Mistakes I made selling on Amazon May - July 2014

Mistakes I made selling on Amazon May – July 2014

It’s been a little over 2 months since my last mistakes post so it’s time to share some more instances where things haven’t gone as planned when selling online.  The goal with the mistakes posts are to show some of the less glamorous parts of selling online that aren’t often discussed.  Hopefully you will be able to learn something from this post, as well as see that you can make mistakes and still have solid financial results.

The first mistake for today relates to something new that I am trying for sourcing inventory.  I have a fried who is buying inventory with my money, listing the products, and shipping them to FBA in return for a percentage of profits.  One of the parts of the process I am not having him do is price the items.  The plan is to have him price items at an artificially high price, usually $99, and then I will reprice the item while it is in transit to the amazon warehouse.  There was one item where things didn’t go exactly as planned, take a look (click to enlarge):

Monsters LossYou might be thinking that this was not a mistake on my end, but really it was.  The arrangement with my friend started less than a month ago so it is quite important that I reprice all of the items while they are in transit to the amazon warehouses.  This will catch any possible listing errors, and will allow the items to be priced competitively as soon as it is available for sale. The item was a Monster’s University Guitar, and HERE is a link to the product page if you want a better look.  So in total I paid $5.76 for this item to be shipped to the customer, and I also paid about $8.50 for the item so in total it was a loss of  just over $15. This really is small price to pay to learn this lesson, as it could have happened on a much more valuable item.  In addition, it will get me to reprice items while they are in transit and not allow them to be checked in first before repricing.  This should help items to sell faster, as if they sit around for a day or 2 at amazon warehouses at an artificially high price they aren’t going to sell anyway.

The next part of this mistakes post will be sharing the total number of items that I lost money on between May 1st and July 15th.  In total during this time period there were 31 items that I sold at a loss.  The losses ranged from $0.05 to $7.32 per item, and added up to a grand total of $62.65.  This does not factor in the inbound shipping costs, packaging costs, etc, so the actual amount lost on these 31 items would be a bit more.  In addition to the aforementioned items, there were another 37 items that I sold where my profit was less than $1 before factoring in inbound shipping and packaging costs.  So the bulk of these 37 items also likely resulted in a small financial loss.  The bulk of these items where the price went down after I purchased them and I felt they were unlikely to recover.  I made the decision to get whatever cash out of them that I could so that I can reinvest, as opposed to holding out for too long hoping the price will recover.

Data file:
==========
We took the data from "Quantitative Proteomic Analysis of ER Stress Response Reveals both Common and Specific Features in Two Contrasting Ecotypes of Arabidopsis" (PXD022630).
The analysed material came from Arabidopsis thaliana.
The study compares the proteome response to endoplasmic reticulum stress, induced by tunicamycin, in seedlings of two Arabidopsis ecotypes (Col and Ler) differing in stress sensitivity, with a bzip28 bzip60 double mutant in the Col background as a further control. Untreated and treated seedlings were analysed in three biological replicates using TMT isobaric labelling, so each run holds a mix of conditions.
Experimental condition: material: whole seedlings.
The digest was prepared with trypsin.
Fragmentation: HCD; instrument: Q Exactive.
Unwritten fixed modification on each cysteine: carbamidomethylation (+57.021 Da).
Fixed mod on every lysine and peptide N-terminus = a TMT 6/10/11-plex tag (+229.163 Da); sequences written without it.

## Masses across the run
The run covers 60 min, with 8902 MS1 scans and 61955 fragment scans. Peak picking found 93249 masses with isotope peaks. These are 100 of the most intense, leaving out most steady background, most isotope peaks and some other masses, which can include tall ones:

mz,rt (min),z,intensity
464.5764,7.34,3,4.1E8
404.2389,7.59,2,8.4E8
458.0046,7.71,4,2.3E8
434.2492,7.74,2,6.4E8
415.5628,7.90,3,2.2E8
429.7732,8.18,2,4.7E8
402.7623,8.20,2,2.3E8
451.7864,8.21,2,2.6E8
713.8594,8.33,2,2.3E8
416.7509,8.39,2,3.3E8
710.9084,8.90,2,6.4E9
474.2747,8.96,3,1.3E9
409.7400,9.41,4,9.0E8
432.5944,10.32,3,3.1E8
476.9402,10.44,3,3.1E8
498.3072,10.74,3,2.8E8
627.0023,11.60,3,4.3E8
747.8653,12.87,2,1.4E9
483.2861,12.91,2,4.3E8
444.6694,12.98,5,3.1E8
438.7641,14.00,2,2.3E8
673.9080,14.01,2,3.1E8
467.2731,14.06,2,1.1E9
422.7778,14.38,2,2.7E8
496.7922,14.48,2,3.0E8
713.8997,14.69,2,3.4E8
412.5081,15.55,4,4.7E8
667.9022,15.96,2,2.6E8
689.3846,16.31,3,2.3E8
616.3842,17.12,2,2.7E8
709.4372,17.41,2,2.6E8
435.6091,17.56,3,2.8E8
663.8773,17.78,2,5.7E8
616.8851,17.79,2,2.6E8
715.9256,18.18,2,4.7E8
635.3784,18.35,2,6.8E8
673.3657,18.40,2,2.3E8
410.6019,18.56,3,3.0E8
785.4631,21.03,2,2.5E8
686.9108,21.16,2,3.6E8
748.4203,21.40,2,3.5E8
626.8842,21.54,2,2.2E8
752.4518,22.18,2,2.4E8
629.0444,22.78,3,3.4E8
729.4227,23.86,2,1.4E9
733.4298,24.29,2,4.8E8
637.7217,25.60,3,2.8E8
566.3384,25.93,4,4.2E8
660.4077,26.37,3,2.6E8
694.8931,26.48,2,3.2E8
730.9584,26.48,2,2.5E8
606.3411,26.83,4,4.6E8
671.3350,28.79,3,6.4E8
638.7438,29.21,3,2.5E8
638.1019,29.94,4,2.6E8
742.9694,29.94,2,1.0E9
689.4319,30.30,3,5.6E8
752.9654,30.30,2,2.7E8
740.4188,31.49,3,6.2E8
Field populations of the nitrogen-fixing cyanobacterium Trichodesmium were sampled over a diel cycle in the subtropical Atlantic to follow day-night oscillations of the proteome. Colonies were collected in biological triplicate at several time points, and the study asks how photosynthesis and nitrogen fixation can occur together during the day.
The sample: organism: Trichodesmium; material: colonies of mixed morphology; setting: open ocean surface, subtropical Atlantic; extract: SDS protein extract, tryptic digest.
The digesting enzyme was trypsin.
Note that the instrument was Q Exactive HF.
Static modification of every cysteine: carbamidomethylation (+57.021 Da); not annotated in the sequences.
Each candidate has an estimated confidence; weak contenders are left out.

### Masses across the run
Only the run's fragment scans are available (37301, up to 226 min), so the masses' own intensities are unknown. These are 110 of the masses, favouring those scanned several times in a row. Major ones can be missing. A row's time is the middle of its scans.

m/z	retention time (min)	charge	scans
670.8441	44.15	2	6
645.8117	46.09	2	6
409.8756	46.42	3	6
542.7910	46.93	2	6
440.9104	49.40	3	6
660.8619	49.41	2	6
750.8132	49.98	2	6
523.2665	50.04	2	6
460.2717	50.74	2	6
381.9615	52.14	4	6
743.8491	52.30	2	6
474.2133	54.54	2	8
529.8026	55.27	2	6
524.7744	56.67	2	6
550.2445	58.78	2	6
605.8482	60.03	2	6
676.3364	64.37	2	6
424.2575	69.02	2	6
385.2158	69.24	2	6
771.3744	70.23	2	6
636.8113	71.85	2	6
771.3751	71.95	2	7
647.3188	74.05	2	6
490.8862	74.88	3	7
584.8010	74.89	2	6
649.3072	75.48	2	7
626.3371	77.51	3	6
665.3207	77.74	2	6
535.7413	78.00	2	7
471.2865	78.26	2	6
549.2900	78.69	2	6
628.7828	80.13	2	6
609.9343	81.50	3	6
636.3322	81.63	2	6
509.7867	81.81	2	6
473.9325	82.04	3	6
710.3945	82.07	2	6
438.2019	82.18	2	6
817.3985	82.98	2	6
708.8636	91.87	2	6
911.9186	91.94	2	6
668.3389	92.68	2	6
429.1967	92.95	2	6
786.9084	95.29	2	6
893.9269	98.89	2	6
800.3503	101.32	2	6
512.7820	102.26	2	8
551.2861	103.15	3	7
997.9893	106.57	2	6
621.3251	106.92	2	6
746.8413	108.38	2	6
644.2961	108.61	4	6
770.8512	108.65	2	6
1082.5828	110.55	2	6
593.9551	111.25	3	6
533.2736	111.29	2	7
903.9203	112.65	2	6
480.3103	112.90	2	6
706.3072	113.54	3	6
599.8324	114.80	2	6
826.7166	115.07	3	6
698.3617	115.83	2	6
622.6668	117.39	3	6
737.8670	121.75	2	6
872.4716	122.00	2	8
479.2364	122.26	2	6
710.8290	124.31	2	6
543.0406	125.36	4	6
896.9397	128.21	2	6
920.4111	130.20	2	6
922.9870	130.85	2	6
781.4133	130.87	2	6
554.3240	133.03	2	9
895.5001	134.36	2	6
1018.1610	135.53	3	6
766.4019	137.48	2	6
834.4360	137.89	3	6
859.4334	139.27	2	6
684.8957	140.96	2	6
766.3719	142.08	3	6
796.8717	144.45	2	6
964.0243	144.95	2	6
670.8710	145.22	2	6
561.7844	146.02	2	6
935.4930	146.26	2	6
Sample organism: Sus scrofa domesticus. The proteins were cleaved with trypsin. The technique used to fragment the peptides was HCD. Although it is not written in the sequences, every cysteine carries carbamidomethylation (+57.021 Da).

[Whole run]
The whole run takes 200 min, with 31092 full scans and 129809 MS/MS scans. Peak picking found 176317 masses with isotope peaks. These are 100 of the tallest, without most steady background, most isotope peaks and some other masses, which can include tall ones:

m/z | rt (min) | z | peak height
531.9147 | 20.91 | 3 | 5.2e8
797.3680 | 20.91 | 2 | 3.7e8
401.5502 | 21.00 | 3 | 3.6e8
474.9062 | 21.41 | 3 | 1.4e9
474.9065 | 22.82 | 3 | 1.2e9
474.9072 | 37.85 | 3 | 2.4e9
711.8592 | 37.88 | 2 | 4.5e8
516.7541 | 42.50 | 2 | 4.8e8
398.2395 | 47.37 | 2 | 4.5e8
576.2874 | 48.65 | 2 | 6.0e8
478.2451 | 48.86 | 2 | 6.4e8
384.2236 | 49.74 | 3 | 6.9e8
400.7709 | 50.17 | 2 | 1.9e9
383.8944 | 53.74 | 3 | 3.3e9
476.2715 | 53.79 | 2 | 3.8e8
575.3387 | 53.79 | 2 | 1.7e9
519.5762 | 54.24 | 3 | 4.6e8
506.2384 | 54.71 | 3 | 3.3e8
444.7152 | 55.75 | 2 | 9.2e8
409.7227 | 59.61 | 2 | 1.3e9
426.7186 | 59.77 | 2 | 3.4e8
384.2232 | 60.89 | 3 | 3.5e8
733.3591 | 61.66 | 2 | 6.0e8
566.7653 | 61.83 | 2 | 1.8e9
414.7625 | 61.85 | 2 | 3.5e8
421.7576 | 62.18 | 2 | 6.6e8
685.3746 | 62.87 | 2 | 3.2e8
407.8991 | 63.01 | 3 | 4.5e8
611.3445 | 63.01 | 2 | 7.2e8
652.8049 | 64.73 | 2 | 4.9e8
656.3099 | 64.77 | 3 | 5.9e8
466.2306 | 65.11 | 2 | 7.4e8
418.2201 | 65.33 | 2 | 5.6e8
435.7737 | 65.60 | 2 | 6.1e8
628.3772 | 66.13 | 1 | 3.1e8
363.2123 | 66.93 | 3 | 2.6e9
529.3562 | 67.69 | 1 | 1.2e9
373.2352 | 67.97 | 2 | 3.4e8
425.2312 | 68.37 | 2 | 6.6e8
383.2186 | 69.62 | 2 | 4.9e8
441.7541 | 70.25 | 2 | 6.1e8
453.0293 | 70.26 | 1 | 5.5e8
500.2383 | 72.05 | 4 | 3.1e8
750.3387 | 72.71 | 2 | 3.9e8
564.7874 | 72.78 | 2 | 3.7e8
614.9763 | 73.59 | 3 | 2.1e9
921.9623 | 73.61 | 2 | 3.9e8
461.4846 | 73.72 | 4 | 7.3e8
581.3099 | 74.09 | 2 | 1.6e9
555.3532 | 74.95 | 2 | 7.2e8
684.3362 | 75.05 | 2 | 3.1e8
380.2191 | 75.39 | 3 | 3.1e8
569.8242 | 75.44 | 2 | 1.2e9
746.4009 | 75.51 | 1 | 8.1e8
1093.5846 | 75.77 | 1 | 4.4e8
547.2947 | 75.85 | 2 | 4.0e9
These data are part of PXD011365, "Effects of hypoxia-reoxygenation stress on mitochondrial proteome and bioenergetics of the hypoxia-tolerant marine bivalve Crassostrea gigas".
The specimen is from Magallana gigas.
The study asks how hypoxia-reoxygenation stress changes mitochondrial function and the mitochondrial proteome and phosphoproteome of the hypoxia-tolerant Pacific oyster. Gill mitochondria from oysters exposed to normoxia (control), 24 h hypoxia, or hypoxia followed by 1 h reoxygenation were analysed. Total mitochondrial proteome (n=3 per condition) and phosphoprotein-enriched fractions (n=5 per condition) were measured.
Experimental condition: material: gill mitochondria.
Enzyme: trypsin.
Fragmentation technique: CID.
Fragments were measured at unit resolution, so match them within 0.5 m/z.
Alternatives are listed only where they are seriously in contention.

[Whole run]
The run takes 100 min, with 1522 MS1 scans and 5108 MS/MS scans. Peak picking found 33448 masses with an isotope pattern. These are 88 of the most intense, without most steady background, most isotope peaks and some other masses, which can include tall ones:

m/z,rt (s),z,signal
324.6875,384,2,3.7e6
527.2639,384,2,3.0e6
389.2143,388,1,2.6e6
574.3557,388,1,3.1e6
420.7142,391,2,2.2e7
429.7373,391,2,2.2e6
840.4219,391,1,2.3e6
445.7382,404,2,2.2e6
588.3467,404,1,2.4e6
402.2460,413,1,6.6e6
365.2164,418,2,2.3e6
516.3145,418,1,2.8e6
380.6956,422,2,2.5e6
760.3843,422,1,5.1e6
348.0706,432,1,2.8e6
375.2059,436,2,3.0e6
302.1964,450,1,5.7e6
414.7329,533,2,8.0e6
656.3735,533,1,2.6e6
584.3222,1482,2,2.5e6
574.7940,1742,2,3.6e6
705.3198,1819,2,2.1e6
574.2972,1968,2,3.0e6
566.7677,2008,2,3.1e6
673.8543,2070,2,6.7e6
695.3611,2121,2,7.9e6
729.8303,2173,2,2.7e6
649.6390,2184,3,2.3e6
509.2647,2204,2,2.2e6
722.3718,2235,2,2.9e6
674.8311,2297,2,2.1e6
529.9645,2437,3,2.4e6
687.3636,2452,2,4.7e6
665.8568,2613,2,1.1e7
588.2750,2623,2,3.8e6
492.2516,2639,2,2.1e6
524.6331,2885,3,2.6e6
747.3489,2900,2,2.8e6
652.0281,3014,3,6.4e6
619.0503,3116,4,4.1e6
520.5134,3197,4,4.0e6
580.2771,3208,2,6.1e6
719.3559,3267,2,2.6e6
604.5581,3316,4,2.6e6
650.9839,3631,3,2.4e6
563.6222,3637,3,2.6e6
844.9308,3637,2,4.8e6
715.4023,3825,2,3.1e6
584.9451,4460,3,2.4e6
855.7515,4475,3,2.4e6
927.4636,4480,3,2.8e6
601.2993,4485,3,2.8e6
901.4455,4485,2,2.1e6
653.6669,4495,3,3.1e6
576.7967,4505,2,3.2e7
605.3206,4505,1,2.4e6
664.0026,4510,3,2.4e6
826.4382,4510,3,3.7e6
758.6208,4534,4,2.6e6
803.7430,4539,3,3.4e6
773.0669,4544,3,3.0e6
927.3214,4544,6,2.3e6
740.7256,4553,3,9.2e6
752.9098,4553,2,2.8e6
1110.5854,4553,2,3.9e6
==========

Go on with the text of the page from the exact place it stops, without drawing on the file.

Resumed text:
In addition to these losses, there were 11 items from the grocery or health and beauty categories that expired during the past 2.5 months.  The total cost of these items were $58.79, so the cost of those items, plus the inbound shipping was a loss as well.

Losing money on some of the items that I sell is inevitable, but I evaluate each one to see what went wrong so that I can avoid a similar situation in the future.  It’s important to remember that these losses don’t only have financial implications, as there was also a good amount of time invested in finding these items and shipping them into amazon.

Another mistake that I have made a few times over the past couple of months has been not having items ring up correctly at the register and paying the incorrect price.  Off the top of my head I can think of 2 specific instances that happened at Toys R Us.  One relates to an item being displayed as on clearance, but came up at full price at the register.  The price that showed up at the register was $39.99 and the price was supposed to be $7.99.  This was a pretty significant gap and something that I am definitely going to get corrected.  There was another instance at a Toys R Us recently where I did not receive a discount I was supposed to.  On Thursdays individuals with Toys R Us credit cards receive an additional 10% off their purchase.  Well, I finished checking out, checked my receipt in the car and noticed that I did not receive the 10% off.  I finished checking out about 10 minutes before the store closed, so by the time I noticed the store was just about to close so I didn’t address it on the spot.  I have not resolved either of these mistakes that happened at Toys R Us yet, but my plan is to go in and get both fixed in one shot.  I don’t anticipate any trouble getting these issues fixed, but it’s a nuisance to have to spend the time to take care of them.  Make sure to pay attention while checking out, and check your receipts before you leave the store!

One quick announcement to make before I wrap this post up, I was just a guest on the Side Hustle Nation Podcast earlier this week, you can listen HERE if you are interested.

That’s all that I have for today, if you have any mistakes that you are willing to share that we could all learn from, please put it in the comments below!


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